Wednesday, January 23, 2013

eBook Report - Steam Legion

I like steampunk, I read Girl Genius regularly.  I like Roman history, look at my posts on using GIMP to make campaign maps.  I was sold at the title Steam Legion.

The author Evan Currie is (apparently) an established author of Mary Sue's.  This represents his first foray into alt-history and he is refreshingly up front in his forward that he is no historian.

He's quite right about that, he also appears to know little, and research less, about topics as diverse as geography - the Nile is noted for flowing south to north, yet his heroine moves upstream to the north. To basic engineering - going from Heron's aeolipile to a steam engine driving a wagon in less than dozen years ignores decades of work to go from open systems like the aeolipile to stationary closed systems like the Newcomen engine that didn't need a constant source of water for steam.  And another 90 years to get a practical steam carriage . Plus steam boilers are HOT, I should know as I've used them in the Persian Gulf in August.  If your character gets thrown against an unshielded boiler, even a non-pressurized one, they are badly burned,  not charging into a battle five pages later.  That's assuming that an unwelded metal boiler wouldn't spring a leak the first time it hit a pothole in a wagon with no suspension.  If you want a believable description of how to use an aeolipile to power a vehicle, read Terry Pratchett's Small Gods.

The description of the Roman military and society is also execrable.  The Auxillia weren't a system of military reserves, they were non-Roman citizen units, often cavalry, or archers, although they were originally non-Roman troops of any sort.  They lost a legion, they raised a legion.  They did have colonies of retired soldiers planted in many lands, which could be called to arms.  But the difference between light infantry (peltasts) and heavy infantry (legionnaires) is a matter of training more than equipment.  The Romans most emphatically did not use the phalanx.  The phalanx was a formation of spear men, really pikes. The Romans, as he describes quite realistically, fought with pilium (javelin) and short swords, the infamous gladius hispanica.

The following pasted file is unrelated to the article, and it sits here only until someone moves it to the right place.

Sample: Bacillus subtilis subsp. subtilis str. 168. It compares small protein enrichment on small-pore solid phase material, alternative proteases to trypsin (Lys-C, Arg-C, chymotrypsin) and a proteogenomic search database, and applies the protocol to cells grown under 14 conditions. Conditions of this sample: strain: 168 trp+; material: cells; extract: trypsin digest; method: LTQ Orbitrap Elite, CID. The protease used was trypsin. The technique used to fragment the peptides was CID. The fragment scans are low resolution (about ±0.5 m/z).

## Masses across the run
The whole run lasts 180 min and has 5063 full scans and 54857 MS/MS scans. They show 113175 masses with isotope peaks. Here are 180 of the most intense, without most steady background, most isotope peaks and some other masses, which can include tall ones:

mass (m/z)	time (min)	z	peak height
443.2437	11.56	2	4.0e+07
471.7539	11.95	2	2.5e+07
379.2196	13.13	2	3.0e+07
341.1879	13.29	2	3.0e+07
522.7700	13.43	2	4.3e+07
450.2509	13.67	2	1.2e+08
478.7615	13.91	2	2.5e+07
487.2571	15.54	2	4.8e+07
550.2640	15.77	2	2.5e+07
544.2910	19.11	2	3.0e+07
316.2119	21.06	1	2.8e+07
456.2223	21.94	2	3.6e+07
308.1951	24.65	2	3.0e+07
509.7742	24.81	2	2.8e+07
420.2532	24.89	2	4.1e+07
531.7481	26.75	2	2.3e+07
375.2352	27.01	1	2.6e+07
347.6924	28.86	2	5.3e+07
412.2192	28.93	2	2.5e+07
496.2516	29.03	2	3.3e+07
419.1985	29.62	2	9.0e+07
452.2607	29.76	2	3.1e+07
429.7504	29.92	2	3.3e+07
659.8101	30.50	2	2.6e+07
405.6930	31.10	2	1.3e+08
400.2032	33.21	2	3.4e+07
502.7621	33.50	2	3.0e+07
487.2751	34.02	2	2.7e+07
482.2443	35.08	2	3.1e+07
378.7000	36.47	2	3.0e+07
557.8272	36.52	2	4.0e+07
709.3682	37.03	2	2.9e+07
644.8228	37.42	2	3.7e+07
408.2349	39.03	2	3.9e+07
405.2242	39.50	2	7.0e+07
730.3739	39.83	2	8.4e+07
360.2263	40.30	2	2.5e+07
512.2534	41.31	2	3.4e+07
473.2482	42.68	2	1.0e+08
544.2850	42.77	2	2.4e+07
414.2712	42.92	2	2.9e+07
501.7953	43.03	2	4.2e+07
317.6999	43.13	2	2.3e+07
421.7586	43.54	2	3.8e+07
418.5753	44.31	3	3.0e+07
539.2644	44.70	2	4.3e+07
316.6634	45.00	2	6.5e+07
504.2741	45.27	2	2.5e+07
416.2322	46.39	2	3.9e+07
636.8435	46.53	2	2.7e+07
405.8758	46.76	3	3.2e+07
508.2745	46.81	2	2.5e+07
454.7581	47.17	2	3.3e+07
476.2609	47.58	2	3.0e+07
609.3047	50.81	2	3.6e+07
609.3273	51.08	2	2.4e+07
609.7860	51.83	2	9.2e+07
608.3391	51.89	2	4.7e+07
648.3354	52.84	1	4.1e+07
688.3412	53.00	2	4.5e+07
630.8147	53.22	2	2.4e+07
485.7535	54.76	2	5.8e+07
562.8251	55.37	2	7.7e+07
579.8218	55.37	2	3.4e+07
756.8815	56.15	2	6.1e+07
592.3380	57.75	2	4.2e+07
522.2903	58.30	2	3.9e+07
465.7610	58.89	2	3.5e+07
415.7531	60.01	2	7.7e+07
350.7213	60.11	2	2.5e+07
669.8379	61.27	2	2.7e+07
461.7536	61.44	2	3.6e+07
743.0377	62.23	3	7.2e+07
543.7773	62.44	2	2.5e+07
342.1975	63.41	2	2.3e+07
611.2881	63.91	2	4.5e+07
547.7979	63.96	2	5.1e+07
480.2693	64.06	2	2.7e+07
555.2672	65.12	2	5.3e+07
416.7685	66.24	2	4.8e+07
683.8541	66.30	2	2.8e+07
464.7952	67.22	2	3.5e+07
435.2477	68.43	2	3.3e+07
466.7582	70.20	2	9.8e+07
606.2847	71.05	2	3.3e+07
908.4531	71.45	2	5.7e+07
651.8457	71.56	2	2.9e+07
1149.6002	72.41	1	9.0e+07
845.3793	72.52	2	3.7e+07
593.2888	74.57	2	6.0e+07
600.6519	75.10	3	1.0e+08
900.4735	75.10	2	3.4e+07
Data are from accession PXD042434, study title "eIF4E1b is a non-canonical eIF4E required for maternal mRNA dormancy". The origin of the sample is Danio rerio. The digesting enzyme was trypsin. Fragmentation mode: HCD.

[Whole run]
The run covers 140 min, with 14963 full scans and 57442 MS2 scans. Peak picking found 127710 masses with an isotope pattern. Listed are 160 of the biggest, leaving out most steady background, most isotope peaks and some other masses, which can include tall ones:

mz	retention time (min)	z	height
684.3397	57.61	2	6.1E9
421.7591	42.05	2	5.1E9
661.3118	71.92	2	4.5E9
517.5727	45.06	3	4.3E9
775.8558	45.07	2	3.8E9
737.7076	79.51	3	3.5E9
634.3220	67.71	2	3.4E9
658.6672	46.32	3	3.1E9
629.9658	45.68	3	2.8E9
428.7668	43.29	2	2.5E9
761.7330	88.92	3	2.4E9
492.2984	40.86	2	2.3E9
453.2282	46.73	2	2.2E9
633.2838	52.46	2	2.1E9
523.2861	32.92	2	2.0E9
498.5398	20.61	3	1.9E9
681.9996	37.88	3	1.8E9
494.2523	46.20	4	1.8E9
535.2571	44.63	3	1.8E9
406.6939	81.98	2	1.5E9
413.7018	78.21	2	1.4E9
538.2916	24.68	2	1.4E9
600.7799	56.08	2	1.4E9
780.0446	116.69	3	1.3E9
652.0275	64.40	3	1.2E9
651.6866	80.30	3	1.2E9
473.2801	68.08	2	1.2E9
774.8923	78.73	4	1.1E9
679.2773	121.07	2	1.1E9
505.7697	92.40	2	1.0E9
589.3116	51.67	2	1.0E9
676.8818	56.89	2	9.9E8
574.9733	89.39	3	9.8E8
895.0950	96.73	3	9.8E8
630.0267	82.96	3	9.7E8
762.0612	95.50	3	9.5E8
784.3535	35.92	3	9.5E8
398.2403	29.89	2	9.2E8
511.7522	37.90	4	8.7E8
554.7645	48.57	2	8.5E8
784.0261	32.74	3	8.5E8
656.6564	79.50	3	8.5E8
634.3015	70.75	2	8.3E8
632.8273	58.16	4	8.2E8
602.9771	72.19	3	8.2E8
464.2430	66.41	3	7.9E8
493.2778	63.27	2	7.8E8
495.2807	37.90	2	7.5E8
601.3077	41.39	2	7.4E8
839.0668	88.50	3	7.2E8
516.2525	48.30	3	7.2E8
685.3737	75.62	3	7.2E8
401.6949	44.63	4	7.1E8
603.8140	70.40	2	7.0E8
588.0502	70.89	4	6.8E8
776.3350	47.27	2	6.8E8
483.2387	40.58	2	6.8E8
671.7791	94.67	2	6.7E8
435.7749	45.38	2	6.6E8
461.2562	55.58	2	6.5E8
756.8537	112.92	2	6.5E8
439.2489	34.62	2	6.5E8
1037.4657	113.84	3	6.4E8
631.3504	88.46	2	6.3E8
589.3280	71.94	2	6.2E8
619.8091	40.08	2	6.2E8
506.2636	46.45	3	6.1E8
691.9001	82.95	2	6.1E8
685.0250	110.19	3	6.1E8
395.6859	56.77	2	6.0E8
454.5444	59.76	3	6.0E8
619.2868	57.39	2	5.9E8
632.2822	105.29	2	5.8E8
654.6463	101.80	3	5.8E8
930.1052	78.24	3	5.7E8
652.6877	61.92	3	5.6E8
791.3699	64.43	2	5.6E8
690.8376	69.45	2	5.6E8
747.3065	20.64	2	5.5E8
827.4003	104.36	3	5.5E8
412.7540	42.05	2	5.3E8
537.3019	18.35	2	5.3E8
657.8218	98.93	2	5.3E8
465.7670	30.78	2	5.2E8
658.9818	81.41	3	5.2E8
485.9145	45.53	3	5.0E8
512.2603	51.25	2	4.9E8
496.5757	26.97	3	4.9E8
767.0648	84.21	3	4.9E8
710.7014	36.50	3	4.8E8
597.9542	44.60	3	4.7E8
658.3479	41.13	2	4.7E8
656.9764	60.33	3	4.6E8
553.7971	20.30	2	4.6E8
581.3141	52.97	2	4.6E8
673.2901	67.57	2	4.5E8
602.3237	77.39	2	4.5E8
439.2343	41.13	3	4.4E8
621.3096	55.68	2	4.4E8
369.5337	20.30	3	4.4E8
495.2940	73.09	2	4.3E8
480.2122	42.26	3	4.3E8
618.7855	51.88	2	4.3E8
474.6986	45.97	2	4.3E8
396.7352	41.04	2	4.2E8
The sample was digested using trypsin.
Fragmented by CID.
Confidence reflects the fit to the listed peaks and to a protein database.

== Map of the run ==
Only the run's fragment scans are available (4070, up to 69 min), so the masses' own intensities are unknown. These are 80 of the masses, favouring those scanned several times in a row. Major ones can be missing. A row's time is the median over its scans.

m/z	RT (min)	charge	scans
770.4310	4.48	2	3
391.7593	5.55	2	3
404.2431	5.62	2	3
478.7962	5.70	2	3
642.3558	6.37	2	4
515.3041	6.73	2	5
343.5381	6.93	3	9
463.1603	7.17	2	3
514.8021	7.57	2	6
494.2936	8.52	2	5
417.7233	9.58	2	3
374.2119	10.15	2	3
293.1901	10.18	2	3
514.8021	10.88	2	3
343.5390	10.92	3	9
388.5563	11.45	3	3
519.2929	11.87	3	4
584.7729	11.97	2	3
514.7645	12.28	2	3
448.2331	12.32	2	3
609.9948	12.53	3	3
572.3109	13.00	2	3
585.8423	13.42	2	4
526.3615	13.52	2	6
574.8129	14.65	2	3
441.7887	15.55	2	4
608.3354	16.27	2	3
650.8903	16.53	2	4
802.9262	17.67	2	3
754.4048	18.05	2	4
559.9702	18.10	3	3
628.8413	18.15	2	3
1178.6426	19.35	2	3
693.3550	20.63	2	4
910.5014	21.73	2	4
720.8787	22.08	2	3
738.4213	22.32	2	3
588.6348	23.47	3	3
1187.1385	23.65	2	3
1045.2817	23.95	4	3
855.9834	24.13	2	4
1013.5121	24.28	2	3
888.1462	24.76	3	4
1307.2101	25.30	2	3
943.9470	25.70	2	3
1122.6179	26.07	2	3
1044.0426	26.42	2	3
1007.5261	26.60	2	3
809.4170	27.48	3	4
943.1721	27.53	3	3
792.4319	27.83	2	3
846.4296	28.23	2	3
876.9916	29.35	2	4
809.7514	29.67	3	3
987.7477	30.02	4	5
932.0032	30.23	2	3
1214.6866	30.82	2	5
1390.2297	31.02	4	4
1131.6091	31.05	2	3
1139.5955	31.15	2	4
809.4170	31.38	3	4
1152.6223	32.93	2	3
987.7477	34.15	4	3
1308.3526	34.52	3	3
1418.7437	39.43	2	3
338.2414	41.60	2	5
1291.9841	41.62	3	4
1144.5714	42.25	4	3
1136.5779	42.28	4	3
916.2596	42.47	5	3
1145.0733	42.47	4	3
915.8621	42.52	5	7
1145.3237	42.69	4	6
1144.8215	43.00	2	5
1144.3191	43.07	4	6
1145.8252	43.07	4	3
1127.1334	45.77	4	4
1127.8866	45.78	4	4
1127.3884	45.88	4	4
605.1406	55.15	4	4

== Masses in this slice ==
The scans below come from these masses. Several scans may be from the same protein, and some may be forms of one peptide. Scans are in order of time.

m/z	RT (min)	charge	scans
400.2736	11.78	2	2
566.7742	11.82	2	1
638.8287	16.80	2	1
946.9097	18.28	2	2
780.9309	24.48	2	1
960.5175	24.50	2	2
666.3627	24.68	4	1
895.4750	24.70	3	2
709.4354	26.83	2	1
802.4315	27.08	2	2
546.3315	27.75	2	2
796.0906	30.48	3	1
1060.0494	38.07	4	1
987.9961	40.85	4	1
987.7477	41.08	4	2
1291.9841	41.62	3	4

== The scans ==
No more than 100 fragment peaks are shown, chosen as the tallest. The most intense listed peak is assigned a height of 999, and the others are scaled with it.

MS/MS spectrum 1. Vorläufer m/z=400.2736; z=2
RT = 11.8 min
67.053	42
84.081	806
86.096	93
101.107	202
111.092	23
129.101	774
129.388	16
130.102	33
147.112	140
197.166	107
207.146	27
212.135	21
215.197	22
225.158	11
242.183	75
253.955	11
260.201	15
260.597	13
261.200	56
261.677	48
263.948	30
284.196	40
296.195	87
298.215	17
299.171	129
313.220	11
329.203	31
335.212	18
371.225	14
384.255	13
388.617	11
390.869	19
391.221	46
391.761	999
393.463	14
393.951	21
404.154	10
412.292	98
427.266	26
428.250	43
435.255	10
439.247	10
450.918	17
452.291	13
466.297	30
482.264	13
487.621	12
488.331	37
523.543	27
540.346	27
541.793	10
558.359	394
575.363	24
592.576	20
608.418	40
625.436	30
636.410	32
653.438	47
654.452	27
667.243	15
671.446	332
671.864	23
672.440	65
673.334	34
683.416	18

I also had to wonder where did his Zealot commanders get such good training and communication systems?  He depicted them as being immune to the fog of war.

  His description of the Emperor Nero is idiosyncratic to say the least and I actually found the plot that he was being slowly poisoned humorous as Nero was widely considered to have used poison to off his dear uncle the Emperor Claudius.

Ok, I really ripped the setting.  But I'll also say that the writing was pretty good overall, I found the characters of the Centurion Cassius and Tribune Gordian compellingly believable and I think if the author had had an editor the overall story would have been worth reading.  I probably would have recommended it in that case.  But as it is -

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